2. Actual Consent/Explicit Consent/Informed Consent: not all identical, but all have at their core that you have had your rights and responsibilities explained to you and you have consented to allow activities that would not otherwise be allowable for the purpose of gathering evidence of some infraction.  The consenting party must have the actual right to give consent.  If police officers act in good faith and get consent from someone who did not have the right to consent, evidence gathered will still be admissible.  Explicit consent can be limited; if the LEOs are looking for stolen pianos, consent can be limited to interior spaces sufficiently large to contain a piano.

This topic is too broad for simple explanations from a non-lawyer.  Keep in mind that the police are allowed to “lie;” that is, they are allowed to use “deception.” But, there are areas where police must be truthful, so there are “unlawful deceptions.”  Lying about having a warrant is an “unlawful deception.”  We citizens, on the other hand, are obliged to tell the truth in responding to police questions.  When dealing with police authorities in any important way, citizens have the right to withhold consent.  So in the case of a safety and registration inspection without cause to suspect noncompliance, the LEO may ask in an indirect way if it OK to look at something else.  You have the right to consent or to withhold consent.  Consent must be voluntarily given.  If you’re withhold consent, and the officer then says he’ll go off and get a warrant, and you then consent because of the officer’s threat, that consent does not constitute a voluntarily given explicit consent.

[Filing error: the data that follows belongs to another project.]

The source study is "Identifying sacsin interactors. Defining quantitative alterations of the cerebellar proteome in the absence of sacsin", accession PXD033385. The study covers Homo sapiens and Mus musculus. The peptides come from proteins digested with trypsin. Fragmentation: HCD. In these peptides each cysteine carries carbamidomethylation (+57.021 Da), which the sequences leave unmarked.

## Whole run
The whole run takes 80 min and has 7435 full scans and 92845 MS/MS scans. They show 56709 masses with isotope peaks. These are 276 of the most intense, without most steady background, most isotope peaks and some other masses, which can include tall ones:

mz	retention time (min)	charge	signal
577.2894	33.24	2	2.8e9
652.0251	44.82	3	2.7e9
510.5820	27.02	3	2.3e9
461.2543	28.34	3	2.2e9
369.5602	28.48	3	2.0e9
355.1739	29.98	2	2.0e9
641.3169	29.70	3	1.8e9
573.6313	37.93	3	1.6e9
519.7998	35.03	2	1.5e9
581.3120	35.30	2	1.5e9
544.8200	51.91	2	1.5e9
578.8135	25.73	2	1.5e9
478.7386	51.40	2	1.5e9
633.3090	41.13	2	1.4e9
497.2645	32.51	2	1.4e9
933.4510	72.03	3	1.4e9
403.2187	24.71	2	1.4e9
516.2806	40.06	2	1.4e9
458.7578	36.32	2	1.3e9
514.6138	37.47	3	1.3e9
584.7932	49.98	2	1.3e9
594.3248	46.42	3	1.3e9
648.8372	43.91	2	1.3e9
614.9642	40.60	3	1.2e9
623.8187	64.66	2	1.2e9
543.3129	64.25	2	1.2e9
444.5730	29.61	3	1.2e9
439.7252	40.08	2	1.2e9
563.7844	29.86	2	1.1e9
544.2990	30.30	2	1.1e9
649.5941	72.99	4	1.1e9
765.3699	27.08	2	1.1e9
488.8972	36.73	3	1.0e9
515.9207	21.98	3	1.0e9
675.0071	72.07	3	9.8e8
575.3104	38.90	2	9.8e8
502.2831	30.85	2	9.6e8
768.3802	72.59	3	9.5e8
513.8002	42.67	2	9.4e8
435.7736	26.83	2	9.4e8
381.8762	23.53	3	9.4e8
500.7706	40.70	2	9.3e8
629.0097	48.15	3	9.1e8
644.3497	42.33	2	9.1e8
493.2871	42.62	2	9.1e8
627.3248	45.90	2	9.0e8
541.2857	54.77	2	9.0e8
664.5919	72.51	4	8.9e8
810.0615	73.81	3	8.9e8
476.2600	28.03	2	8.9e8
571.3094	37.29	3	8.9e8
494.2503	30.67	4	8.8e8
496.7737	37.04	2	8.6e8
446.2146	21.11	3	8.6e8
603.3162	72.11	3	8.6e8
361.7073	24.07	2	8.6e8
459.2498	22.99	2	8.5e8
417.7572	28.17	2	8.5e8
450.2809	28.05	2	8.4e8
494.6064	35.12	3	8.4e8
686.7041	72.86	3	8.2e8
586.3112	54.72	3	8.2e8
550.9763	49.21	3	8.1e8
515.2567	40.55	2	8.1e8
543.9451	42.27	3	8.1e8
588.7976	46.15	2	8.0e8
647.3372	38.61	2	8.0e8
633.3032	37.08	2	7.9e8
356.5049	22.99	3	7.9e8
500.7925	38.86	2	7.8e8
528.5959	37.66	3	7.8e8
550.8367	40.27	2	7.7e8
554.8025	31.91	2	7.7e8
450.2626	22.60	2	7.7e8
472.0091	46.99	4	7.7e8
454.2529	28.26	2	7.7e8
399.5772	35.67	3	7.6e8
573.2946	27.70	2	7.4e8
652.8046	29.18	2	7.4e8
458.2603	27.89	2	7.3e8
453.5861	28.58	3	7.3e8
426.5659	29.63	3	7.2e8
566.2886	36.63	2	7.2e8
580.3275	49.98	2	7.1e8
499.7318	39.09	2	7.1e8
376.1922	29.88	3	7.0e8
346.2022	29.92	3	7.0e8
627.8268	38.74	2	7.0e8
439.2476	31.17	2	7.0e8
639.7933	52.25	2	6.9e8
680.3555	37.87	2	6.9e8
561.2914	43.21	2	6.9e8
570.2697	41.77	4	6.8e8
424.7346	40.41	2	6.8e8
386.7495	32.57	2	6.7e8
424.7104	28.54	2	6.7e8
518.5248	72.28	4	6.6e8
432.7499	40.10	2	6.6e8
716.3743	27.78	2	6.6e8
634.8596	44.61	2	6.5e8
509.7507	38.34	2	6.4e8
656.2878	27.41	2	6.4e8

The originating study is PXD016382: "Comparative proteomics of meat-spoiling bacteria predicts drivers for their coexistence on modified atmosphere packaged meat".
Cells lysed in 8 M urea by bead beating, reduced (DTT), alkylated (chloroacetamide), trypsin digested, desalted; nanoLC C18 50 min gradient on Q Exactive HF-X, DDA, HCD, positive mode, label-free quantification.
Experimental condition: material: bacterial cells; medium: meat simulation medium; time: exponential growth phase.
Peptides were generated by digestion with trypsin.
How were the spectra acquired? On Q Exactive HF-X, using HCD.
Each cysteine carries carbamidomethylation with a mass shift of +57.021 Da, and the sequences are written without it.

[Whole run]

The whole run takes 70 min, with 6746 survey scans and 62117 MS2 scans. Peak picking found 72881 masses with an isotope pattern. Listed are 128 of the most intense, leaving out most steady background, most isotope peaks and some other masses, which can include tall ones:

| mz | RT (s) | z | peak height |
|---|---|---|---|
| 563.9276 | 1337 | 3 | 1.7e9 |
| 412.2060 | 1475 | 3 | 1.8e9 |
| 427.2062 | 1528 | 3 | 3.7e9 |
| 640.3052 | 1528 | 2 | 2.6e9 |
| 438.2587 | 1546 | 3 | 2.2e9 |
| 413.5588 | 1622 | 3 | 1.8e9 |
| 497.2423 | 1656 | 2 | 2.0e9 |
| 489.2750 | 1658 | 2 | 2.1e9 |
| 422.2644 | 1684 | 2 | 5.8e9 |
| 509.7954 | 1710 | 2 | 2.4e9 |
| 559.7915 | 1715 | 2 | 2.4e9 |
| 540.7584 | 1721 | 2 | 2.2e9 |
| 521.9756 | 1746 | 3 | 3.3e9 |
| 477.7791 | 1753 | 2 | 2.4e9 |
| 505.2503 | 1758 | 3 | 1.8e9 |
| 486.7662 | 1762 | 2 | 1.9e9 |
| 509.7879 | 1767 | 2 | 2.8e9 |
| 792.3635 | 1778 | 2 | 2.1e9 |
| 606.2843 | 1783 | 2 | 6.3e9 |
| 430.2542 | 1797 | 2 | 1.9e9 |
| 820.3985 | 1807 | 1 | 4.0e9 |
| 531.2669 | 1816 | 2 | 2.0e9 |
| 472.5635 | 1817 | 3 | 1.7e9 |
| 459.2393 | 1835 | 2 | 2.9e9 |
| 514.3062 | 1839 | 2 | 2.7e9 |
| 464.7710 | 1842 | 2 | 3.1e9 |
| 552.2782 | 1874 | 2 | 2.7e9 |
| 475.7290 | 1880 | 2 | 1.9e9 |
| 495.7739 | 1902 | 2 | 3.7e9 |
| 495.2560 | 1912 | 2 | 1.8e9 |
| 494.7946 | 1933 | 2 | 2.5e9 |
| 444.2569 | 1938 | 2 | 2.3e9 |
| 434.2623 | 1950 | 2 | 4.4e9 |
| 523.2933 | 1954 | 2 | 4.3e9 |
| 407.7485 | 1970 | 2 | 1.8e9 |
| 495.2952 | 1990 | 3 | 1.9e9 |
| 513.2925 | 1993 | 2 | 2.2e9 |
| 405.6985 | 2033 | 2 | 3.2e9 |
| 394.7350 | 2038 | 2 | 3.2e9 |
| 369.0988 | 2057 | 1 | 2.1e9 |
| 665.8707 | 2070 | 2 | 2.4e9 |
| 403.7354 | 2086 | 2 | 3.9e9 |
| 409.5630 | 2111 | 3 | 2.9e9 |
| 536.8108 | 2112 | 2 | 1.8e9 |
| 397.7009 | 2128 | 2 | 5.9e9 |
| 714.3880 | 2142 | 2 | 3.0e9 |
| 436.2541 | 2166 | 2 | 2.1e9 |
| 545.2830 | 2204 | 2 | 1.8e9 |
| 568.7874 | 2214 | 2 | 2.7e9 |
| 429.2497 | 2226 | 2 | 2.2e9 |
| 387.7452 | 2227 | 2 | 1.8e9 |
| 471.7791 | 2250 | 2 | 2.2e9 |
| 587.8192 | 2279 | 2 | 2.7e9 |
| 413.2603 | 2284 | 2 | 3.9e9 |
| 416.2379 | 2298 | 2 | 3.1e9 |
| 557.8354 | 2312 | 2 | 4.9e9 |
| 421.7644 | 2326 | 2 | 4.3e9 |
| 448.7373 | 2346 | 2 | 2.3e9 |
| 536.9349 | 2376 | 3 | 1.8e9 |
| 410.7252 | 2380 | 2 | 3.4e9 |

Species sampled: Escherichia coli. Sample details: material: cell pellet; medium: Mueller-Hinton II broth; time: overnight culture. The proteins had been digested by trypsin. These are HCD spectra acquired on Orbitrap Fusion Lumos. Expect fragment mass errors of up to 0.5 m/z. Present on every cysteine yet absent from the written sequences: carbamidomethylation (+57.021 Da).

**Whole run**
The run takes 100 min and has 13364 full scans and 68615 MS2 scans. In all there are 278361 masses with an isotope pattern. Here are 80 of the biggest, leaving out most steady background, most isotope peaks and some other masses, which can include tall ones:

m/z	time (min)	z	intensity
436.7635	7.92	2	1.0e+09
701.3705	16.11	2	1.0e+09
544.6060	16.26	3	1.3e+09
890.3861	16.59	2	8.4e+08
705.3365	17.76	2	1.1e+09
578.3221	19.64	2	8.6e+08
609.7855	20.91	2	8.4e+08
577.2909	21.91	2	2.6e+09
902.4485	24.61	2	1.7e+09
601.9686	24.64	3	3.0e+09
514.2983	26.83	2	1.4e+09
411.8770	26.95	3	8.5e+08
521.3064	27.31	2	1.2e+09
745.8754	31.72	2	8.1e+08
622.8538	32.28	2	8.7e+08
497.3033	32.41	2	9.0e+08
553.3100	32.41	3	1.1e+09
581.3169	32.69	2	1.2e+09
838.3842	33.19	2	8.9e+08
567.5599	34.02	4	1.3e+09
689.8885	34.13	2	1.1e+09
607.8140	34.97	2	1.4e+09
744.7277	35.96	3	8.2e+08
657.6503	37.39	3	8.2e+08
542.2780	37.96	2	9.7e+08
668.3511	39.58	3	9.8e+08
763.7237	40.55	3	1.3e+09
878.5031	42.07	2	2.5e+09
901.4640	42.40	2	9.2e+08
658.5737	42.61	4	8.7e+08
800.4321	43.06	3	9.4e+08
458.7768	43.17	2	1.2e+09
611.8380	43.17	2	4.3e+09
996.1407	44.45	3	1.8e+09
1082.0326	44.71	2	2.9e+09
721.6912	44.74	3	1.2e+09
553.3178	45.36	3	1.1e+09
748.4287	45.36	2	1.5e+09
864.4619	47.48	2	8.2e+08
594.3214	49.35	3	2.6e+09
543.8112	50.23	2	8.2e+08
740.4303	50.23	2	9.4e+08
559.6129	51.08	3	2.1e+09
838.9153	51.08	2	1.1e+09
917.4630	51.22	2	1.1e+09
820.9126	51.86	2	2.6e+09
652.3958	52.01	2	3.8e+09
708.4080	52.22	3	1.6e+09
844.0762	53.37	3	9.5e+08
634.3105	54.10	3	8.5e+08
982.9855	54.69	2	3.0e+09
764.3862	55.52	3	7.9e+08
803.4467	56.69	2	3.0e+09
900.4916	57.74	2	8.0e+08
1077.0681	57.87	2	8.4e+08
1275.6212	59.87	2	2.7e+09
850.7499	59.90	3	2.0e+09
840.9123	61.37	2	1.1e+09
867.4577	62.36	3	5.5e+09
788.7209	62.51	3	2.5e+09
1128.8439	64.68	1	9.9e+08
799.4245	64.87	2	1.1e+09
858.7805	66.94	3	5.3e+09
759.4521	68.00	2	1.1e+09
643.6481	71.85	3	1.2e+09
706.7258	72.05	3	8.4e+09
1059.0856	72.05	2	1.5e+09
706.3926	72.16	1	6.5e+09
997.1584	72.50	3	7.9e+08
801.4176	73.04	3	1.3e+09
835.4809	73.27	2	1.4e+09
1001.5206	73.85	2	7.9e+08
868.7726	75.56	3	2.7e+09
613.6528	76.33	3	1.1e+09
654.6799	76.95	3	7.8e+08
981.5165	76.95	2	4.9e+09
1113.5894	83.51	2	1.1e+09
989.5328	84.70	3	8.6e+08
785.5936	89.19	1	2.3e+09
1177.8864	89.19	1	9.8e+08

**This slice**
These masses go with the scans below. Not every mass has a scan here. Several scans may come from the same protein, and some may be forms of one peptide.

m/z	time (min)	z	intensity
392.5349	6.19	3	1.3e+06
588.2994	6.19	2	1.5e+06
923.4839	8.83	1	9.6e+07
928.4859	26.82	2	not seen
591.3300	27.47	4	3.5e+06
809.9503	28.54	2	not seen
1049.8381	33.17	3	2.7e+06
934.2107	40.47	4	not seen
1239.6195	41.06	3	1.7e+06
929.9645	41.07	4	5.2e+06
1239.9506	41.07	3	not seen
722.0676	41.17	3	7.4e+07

What individual boaters choose to do with this information is a personal choice. I consider boarding without consent, and in the case of law enforcement officers, without probable cause, to be an act of “piracy.”  Piracy is, “an act of robbery or criminal violence at sea.” For myself, I have learned to ask, “am I obligated by law to allow you to board?” Officers know that I am not so obligated, and usually will not press the point. If they do, I do not affirmatively grant permission to non-Coast Guard agencies to board. That said, I certainly cooperate if law enforcement officers choose to board. Non-cooperation would only make things worse. Much worse.

Sanctuary has, in the past, been boarded to check our Marine Sanitation Device for overboard discharge. The procedure is that the LEO puts dye flakes in the head, and then flushes about 30 doggoned gallons of water. Presumably, non-complying boats would leave a dye trail in the water. Of course, that is a “destructive test,” wherein it is the usable capacity of the holding tank, for which the boater has paid, that is “destroyed.” So if/when faced with that again, I plan to refuse the test unless I am provided with $25 cash or a chit for a pumpout at the LE agency’s expense. We’ll see how that plays. Wish me luck…